Did my usual bird recording: counted twenty five species and there were possibly more. All in all it was a very quiet evening with a gentle breeze coming down off the moor.
The Moorhen saga continues.Tonight both adults were out of sight....but a lone chick stalked the grass bank to the left of the pond and then disappeared.It looked to be a good size though nothing like adult yet.Only more observation will reveal how much of the family remains. There were five solo mallard drakes and one pair. No sign of the heron....and the Canada Goose and its five farmyard companions were all still very much in evidence.
Up on the Moor a Curlew flew over for the second day in succession, there were pheasants (one male with a harem of two) and across the road from the Red Box lapwings in the field. No longer doing mating flights with their spectacular verticle rising and falling but flying from time to time any way:I think I counted about six birds but there were probably more.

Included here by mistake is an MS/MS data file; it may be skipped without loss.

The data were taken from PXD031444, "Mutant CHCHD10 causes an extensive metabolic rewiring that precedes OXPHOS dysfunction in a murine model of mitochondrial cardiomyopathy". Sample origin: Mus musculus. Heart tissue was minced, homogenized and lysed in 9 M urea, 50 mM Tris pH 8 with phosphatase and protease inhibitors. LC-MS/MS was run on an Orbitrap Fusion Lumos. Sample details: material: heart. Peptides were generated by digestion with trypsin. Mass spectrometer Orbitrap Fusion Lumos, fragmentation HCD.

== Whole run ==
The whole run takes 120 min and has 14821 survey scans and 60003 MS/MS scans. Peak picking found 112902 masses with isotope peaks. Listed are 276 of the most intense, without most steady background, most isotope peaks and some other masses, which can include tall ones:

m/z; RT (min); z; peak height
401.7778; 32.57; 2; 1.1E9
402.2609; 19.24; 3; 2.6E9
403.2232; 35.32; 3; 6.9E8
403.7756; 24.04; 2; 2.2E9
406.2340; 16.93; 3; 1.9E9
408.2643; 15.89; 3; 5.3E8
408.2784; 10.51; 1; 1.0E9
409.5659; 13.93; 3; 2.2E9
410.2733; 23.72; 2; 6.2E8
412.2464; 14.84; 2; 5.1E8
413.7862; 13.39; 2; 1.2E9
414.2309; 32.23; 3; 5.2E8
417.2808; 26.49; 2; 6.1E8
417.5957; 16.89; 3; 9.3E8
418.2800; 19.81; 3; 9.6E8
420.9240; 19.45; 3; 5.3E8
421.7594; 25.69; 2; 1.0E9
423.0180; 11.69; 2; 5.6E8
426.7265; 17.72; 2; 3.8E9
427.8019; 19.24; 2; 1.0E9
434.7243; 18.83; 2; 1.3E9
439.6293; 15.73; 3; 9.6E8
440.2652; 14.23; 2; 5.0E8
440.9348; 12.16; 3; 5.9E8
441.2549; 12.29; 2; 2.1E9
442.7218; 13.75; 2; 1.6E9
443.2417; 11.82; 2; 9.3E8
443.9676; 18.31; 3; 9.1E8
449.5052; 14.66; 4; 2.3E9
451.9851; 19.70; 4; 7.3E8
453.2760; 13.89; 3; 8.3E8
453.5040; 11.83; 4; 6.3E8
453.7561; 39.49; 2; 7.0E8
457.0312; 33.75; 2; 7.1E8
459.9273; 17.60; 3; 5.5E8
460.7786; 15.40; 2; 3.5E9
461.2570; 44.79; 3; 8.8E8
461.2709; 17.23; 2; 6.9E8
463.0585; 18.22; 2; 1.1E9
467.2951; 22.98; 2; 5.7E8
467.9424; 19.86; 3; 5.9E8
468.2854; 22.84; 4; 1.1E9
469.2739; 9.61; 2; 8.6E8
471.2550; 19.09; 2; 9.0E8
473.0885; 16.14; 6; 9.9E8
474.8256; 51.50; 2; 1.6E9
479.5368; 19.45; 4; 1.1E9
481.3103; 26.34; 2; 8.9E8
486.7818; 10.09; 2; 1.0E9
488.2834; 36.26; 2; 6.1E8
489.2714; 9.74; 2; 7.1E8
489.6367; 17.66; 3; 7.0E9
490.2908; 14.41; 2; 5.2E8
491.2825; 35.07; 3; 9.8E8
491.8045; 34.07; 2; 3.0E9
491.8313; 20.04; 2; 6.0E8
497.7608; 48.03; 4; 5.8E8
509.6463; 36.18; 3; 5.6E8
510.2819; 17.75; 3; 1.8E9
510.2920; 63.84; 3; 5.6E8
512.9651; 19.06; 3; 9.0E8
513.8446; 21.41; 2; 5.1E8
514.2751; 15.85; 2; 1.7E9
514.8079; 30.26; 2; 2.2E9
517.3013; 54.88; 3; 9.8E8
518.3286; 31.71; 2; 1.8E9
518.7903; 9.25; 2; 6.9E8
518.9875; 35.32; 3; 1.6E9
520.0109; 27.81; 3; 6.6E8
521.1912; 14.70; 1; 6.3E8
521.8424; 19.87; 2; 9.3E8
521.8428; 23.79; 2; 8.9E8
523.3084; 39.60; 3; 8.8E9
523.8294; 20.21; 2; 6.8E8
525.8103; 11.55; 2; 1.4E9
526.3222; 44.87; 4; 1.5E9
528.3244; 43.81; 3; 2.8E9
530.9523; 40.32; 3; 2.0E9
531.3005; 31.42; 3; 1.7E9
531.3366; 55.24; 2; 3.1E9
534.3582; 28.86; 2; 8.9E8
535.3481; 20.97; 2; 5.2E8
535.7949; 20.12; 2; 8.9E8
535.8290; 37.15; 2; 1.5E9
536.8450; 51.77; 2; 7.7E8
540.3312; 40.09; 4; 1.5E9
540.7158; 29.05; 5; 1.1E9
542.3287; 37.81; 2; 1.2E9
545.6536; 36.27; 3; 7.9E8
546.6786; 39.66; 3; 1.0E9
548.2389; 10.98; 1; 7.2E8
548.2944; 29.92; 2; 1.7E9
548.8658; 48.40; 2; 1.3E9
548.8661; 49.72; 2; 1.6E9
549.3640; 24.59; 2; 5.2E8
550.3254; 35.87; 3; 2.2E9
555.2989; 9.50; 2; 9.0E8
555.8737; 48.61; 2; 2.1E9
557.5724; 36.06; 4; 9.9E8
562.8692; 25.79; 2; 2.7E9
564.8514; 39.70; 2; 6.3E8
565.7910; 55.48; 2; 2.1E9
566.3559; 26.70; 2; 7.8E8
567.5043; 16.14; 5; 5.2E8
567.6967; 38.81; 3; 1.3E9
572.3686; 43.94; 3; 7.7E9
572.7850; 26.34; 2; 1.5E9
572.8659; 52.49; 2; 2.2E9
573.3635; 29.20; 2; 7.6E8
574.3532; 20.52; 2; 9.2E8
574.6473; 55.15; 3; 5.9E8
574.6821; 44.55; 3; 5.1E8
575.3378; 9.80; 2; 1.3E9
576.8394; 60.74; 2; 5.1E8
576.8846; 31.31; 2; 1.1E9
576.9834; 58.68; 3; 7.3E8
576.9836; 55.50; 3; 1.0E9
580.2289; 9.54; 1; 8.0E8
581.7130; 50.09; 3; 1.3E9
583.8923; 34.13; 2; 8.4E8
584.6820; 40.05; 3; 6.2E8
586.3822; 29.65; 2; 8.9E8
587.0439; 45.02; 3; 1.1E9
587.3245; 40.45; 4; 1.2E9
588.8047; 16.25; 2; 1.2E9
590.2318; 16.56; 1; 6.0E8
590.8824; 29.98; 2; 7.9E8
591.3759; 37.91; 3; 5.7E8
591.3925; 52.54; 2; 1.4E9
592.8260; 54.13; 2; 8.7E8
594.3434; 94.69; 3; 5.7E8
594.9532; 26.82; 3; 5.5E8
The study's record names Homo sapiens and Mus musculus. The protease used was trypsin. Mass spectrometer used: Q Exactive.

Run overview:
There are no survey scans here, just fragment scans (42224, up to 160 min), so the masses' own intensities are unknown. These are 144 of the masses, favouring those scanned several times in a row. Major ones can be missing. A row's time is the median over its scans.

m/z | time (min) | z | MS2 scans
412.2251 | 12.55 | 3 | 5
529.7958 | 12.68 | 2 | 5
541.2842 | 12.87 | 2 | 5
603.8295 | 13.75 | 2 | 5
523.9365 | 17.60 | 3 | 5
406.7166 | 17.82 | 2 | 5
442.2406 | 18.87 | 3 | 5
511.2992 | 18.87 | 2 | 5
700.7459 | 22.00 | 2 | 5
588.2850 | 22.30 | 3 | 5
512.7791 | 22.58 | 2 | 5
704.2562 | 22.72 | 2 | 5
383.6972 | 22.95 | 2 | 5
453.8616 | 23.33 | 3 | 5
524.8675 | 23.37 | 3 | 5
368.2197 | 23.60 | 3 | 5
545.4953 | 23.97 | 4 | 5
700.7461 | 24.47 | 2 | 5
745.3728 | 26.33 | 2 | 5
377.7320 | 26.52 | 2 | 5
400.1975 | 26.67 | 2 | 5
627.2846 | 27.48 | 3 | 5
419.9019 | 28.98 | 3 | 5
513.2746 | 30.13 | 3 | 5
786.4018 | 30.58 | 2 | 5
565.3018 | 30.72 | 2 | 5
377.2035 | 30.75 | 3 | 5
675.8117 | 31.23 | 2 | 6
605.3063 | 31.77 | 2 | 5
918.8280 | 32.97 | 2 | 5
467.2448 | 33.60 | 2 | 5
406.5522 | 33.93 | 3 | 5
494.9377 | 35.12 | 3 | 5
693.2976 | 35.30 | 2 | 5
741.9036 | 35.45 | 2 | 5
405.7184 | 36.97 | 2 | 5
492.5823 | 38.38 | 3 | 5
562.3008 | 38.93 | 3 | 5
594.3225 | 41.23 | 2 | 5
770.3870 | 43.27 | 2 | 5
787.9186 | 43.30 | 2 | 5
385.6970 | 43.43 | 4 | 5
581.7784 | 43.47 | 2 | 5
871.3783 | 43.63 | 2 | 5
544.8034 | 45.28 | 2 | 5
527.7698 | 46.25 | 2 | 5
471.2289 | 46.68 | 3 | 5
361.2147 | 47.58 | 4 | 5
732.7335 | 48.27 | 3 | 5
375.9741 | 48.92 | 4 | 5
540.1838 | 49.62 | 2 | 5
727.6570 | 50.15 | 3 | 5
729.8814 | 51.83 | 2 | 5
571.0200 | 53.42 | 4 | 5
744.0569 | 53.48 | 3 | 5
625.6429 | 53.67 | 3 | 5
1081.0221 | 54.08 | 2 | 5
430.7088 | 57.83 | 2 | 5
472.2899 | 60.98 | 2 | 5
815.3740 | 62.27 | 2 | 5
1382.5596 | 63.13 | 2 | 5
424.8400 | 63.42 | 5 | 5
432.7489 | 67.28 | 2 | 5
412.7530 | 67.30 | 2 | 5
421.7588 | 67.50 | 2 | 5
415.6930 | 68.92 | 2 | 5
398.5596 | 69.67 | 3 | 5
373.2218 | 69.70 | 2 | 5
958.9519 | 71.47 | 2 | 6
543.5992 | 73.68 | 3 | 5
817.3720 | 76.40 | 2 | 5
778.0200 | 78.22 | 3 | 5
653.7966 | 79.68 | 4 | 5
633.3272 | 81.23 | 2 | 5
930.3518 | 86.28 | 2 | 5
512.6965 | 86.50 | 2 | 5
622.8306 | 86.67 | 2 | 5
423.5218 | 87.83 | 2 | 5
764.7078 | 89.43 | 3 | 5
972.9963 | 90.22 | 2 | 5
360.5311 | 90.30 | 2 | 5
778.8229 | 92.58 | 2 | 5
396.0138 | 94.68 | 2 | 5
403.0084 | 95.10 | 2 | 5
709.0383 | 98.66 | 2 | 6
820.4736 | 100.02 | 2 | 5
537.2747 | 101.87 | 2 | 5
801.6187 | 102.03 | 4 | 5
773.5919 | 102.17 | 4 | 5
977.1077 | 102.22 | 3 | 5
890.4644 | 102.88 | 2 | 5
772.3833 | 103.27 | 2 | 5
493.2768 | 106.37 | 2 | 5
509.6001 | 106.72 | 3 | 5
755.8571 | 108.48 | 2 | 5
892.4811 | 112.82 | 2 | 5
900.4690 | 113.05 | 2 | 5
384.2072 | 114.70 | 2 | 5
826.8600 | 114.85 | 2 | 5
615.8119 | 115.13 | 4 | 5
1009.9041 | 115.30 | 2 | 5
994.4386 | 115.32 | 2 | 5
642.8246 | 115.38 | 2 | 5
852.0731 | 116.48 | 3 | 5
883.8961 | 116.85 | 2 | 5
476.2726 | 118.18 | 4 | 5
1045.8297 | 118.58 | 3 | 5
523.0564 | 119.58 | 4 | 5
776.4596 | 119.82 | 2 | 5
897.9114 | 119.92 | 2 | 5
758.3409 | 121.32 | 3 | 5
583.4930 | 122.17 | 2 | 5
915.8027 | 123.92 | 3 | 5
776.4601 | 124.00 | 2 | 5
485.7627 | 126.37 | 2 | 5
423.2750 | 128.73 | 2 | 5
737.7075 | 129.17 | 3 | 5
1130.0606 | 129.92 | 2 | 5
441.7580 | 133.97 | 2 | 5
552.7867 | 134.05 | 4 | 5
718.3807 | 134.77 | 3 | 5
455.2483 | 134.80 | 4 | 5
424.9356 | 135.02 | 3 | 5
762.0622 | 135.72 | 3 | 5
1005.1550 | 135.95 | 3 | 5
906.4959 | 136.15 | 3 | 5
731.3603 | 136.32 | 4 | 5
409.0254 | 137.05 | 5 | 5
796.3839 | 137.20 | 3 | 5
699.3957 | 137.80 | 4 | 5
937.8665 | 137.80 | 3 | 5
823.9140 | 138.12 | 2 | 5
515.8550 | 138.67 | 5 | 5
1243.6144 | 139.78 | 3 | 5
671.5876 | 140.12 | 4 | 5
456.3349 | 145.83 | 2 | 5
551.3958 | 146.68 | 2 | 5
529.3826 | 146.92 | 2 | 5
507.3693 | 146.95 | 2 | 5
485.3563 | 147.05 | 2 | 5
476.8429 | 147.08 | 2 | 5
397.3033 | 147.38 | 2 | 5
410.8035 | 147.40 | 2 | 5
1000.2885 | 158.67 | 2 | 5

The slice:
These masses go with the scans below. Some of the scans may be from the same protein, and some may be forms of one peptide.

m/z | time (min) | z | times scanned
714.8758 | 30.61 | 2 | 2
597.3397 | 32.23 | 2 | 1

Star spot of the night has to be the Little Owl,at first on a fence post and then on a stone wall where it rested a while before swooping off further from the road to a point where I lost sight of it.Last year I got to see them quite often but this is only the second or third time this year.
I lost count of the number of Chaffinches I heard singing from their territorial vantage points and blackbirds were in on that act too. At one point I thought I saw two male chaffinches within about six feet of each other with one of them singing. Amazingly a starling flew onto the perch of the none singer which dropped out of sight and the other bird carried on singing. Always surprising what you see.
On reflection the second bird (of the two "male chaffinches" must have been a bull finch: it is unthinkable that two adult male chaffinches could have been so close)